Week #1 in the Boot Camp for Account Planning
What I learned from my instructor, Christopher Owens, Brand Planning Director at The Richards Group.
Christopher Owens (MAS grad 1999), Brand Planning Group Head, and Alicia Fisher Damiano, (MAS grad 2009) Brand Planning Director at The Richards Group in Dallas, flew in last Friday to spend three full, information packed, days with the Account Planning Boot Camp students. Enthusiastic, honest and energetic, Christopher and Alicia shared insider tips on how to get the most out of the program, what an account planner really is and how to work in teams to create great work.
“Account Planning” is a vague term that encompasses many different types of planners. According to Christopher, “We are strategists and storytellers, collaborators and champions of ideas. We are not the voice of the consumer and on good days, we do our part to help bring in some fresh thinking.”
The role of planner is not essential in the role of communications, but the role of planner IS essential in the role of effective communications. This is because the quality of the output is only as good as the quality of the input. In some agencies, there aren’t any planners but that doesn’t mean that strategic work doesn’t happen there. However, with all that creative directors and account people have going on, doesn’t it make sense to have one person in the room keeping an eye on the insights?
We like to think the best work and insights comes from the most unexpected places but that doesn’t mean that planners are magicians. Planners are here to help make better work. They help make sure that if you bring in enough learning and insight on the front-end and develop a strategy, you can use that strategy to help persuade someone that the unexpected idea that steps outside the “safe” norm of a product category is actually an innovative new way of connecting with their consumers.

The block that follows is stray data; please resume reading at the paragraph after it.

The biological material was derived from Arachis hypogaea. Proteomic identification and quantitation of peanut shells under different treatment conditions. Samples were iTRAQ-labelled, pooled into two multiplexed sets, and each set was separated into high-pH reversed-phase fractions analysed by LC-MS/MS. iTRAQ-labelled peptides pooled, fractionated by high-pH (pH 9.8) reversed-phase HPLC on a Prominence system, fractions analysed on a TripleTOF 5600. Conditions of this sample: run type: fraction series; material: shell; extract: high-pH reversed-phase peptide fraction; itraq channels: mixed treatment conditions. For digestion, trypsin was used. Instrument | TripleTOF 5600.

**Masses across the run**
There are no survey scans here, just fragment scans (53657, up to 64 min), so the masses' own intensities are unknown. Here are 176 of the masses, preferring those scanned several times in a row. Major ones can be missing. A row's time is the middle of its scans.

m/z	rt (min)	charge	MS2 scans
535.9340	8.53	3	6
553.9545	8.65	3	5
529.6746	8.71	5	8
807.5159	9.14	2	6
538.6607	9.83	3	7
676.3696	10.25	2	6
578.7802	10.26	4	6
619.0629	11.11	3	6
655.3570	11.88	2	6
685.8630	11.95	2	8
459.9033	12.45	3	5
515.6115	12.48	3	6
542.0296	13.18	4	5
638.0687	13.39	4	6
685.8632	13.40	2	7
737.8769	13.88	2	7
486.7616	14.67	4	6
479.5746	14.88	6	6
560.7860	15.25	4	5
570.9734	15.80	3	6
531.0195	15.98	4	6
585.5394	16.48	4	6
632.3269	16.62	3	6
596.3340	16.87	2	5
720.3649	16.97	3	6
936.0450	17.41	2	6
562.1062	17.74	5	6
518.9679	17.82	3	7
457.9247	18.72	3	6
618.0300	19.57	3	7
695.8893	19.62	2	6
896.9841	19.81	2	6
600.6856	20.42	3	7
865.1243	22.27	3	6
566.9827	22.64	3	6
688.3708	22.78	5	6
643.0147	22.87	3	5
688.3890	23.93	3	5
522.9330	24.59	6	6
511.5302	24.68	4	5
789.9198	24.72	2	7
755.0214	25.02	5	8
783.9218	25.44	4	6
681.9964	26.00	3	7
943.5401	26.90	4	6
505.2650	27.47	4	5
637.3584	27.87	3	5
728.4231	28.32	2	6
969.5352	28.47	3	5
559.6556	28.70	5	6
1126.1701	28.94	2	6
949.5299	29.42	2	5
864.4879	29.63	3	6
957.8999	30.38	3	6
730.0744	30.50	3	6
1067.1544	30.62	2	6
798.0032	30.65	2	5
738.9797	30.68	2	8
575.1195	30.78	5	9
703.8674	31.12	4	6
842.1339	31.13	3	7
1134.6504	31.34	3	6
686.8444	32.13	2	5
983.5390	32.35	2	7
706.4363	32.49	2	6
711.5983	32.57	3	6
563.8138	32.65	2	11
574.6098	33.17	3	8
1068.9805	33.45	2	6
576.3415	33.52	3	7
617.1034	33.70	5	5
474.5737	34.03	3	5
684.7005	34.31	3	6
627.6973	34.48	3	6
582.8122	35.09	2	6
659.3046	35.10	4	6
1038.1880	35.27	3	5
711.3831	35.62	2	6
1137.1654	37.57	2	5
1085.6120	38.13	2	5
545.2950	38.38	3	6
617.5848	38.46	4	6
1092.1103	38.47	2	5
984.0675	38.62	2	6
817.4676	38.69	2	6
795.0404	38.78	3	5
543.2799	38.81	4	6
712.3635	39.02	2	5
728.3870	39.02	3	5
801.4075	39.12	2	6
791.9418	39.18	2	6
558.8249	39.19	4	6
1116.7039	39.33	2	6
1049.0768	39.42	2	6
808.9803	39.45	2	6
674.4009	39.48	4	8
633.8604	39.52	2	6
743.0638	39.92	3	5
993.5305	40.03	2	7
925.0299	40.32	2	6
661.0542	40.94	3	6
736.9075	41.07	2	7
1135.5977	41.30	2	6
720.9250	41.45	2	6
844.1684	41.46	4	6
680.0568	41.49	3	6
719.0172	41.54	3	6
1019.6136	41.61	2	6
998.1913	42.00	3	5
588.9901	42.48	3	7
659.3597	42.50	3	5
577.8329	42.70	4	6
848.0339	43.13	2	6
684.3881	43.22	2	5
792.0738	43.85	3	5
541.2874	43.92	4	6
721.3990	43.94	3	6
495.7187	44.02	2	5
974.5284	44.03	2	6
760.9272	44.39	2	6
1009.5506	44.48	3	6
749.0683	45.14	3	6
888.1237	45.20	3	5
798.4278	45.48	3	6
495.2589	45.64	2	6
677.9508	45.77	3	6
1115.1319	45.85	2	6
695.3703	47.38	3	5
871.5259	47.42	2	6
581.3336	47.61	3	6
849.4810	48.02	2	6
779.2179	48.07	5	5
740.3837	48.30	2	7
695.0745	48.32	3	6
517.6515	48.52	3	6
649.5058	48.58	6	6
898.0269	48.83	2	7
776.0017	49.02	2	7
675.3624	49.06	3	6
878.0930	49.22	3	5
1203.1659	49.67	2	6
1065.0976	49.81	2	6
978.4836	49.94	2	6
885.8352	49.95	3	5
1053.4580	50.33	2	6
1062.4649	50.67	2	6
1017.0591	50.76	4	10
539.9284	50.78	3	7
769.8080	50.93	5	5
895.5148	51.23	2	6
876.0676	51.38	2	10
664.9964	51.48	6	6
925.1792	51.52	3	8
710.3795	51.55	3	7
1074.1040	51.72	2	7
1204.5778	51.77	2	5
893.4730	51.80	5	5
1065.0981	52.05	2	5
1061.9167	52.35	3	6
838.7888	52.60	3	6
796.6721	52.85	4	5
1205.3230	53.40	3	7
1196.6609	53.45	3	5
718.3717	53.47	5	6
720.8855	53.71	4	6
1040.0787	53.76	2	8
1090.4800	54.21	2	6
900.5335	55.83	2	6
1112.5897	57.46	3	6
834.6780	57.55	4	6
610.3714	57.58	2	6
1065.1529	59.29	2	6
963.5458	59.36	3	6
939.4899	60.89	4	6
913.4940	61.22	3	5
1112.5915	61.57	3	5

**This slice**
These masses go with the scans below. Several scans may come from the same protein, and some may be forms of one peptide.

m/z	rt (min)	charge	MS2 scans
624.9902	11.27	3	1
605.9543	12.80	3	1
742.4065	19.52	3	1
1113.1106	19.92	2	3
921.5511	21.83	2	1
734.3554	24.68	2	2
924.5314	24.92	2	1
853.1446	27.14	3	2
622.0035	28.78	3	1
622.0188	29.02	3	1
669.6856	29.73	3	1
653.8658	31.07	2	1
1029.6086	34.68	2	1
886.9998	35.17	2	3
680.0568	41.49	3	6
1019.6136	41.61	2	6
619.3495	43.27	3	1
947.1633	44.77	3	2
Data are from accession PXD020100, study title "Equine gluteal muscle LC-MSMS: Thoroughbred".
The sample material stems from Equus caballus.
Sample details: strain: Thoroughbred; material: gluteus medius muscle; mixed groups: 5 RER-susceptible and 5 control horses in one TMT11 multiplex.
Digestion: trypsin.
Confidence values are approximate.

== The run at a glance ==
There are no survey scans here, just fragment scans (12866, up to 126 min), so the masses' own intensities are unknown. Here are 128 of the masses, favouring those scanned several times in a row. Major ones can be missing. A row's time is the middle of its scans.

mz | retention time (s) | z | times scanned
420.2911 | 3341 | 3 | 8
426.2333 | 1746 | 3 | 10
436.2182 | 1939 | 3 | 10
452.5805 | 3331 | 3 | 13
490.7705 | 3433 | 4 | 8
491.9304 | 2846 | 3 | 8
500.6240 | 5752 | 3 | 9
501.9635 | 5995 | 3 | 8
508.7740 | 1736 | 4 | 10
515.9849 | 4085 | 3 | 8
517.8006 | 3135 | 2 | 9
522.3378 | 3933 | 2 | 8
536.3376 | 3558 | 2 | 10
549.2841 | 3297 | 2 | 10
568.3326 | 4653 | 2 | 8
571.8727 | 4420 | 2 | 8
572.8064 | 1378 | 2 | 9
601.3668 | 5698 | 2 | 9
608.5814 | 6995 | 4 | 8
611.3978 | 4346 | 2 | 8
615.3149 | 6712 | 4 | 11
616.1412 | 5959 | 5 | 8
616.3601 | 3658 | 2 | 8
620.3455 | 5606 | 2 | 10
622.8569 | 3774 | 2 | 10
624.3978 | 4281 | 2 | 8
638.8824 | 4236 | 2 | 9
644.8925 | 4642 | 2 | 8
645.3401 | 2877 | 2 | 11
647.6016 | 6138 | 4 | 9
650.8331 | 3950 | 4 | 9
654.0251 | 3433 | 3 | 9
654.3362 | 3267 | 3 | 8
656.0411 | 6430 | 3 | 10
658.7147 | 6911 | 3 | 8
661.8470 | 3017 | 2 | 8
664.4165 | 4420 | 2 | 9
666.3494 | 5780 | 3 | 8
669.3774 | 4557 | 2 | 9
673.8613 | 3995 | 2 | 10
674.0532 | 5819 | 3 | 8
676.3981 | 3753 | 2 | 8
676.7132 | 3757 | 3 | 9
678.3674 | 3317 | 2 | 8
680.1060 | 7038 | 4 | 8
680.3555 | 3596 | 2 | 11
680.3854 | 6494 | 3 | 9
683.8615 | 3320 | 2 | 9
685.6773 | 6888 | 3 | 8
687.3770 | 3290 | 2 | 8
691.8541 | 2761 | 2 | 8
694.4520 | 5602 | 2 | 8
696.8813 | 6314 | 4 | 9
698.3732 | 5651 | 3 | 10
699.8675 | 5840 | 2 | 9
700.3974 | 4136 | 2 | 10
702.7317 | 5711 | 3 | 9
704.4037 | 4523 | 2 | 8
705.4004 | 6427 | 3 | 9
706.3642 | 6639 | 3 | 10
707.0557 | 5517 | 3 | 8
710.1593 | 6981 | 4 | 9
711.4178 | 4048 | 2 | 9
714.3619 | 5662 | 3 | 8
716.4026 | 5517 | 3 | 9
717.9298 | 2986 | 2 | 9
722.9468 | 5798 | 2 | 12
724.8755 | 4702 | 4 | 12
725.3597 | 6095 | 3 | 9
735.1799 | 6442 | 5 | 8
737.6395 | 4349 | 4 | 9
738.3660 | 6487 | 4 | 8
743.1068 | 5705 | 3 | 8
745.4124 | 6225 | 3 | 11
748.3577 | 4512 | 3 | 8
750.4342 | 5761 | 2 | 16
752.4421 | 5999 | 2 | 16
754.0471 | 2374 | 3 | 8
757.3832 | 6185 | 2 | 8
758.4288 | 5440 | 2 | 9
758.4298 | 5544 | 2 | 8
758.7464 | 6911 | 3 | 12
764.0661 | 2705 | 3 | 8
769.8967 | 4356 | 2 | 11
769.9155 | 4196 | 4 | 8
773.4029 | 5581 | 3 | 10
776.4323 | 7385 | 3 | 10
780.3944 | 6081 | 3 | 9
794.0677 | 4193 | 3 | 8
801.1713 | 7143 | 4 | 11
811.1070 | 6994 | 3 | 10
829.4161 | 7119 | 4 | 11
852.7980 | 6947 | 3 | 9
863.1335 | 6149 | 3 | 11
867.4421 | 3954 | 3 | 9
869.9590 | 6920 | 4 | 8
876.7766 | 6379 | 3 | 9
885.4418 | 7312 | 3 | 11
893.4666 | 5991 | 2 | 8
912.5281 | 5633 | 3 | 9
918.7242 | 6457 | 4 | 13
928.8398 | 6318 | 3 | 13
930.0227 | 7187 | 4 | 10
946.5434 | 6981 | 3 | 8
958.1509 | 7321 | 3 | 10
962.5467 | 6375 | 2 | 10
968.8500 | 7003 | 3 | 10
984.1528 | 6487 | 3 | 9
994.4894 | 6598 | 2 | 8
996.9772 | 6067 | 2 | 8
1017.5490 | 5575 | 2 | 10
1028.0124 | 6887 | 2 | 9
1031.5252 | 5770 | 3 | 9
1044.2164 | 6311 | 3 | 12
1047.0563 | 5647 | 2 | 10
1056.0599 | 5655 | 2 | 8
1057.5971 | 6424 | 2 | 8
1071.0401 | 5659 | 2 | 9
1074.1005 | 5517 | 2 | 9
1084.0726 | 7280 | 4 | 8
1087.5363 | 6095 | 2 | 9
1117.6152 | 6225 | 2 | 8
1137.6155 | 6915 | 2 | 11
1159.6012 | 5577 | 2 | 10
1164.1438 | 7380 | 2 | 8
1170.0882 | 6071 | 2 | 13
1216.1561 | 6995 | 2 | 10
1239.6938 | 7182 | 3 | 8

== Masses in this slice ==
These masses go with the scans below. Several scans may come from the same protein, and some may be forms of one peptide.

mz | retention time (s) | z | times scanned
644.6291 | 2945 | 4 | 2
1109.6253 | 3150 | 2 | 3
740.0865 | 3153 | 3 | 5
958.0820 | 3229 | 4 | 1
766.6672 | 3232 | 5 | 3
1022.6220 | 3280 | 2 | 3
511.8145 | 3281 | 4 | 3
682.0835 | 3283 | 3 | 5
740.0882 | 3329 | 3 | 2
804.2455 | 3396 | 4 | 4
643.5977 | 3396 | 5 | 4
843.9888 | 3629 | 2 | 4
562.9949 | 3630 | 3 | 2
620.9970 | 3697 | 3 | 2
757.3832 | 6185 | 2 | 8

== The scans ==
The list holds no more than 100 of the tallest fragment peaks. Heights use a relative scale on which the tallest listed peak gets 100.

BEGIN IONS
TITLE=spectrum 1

When we bring strategies and briefs that are lengthy, it means we haven’t boiled our ideas down enough, and we aren’t doing our jobs well. A good planner should try to champion thinking that is:
•SUCCINCT enough to be heard
•IMAGINATIVE enough to captivate
•RELEVANT enough to matter
•DIFFERENT enough to stand out
•BELIEVABLE enough to overcome lack of trust
Strategy + Storytelling
If you want to help sell great work that is unique and different, you typically have to have a story. You can have a wonderful insight that can change the world, but it will fall dead if it doesn’t have a compelling story. If you can bring strategy and storytelling together, you can harness the one thing that throughout the history of man has convinced mankind to do absolutely anything. A story well told.
Your planner tools are always on.
In this profession, you never turn off your natural ‘planner tools’, your eyes, ears, and your mind. You are always looking at commercials, TV shows and people on the streets behaviors trying to understand why. Make sure to record ideas that you have when you are out in the world.
What is a brand?
A brand is never just a logo or a tagline. A brand is a combination of items and behaviors that all together form a brand promise. Whenever someone has a thought about a brand, they are accessing a ‘mental database’ of experiences they’ve had with the brand. Everything marketers and advertisers create needs to line up against the brand promise.
Keep brand promises strong.
•Be consistent. Walk the walk, talk the talk.
•Live the brand. The people behind it need to believe in it.
•Have a deep insight about the people you are going to reach.
Get to know your own brand.
There are different types of planners and there are many types of working styles. Learn your strengths. Is it research? Is it analysis? How do you collaborate with your account planning partner? How do you work with your creative team? Awareness of your own personal account planner brand is important for you to be able to articulate when you graduate and interview for a job.
Interested in becoming an Account Planner?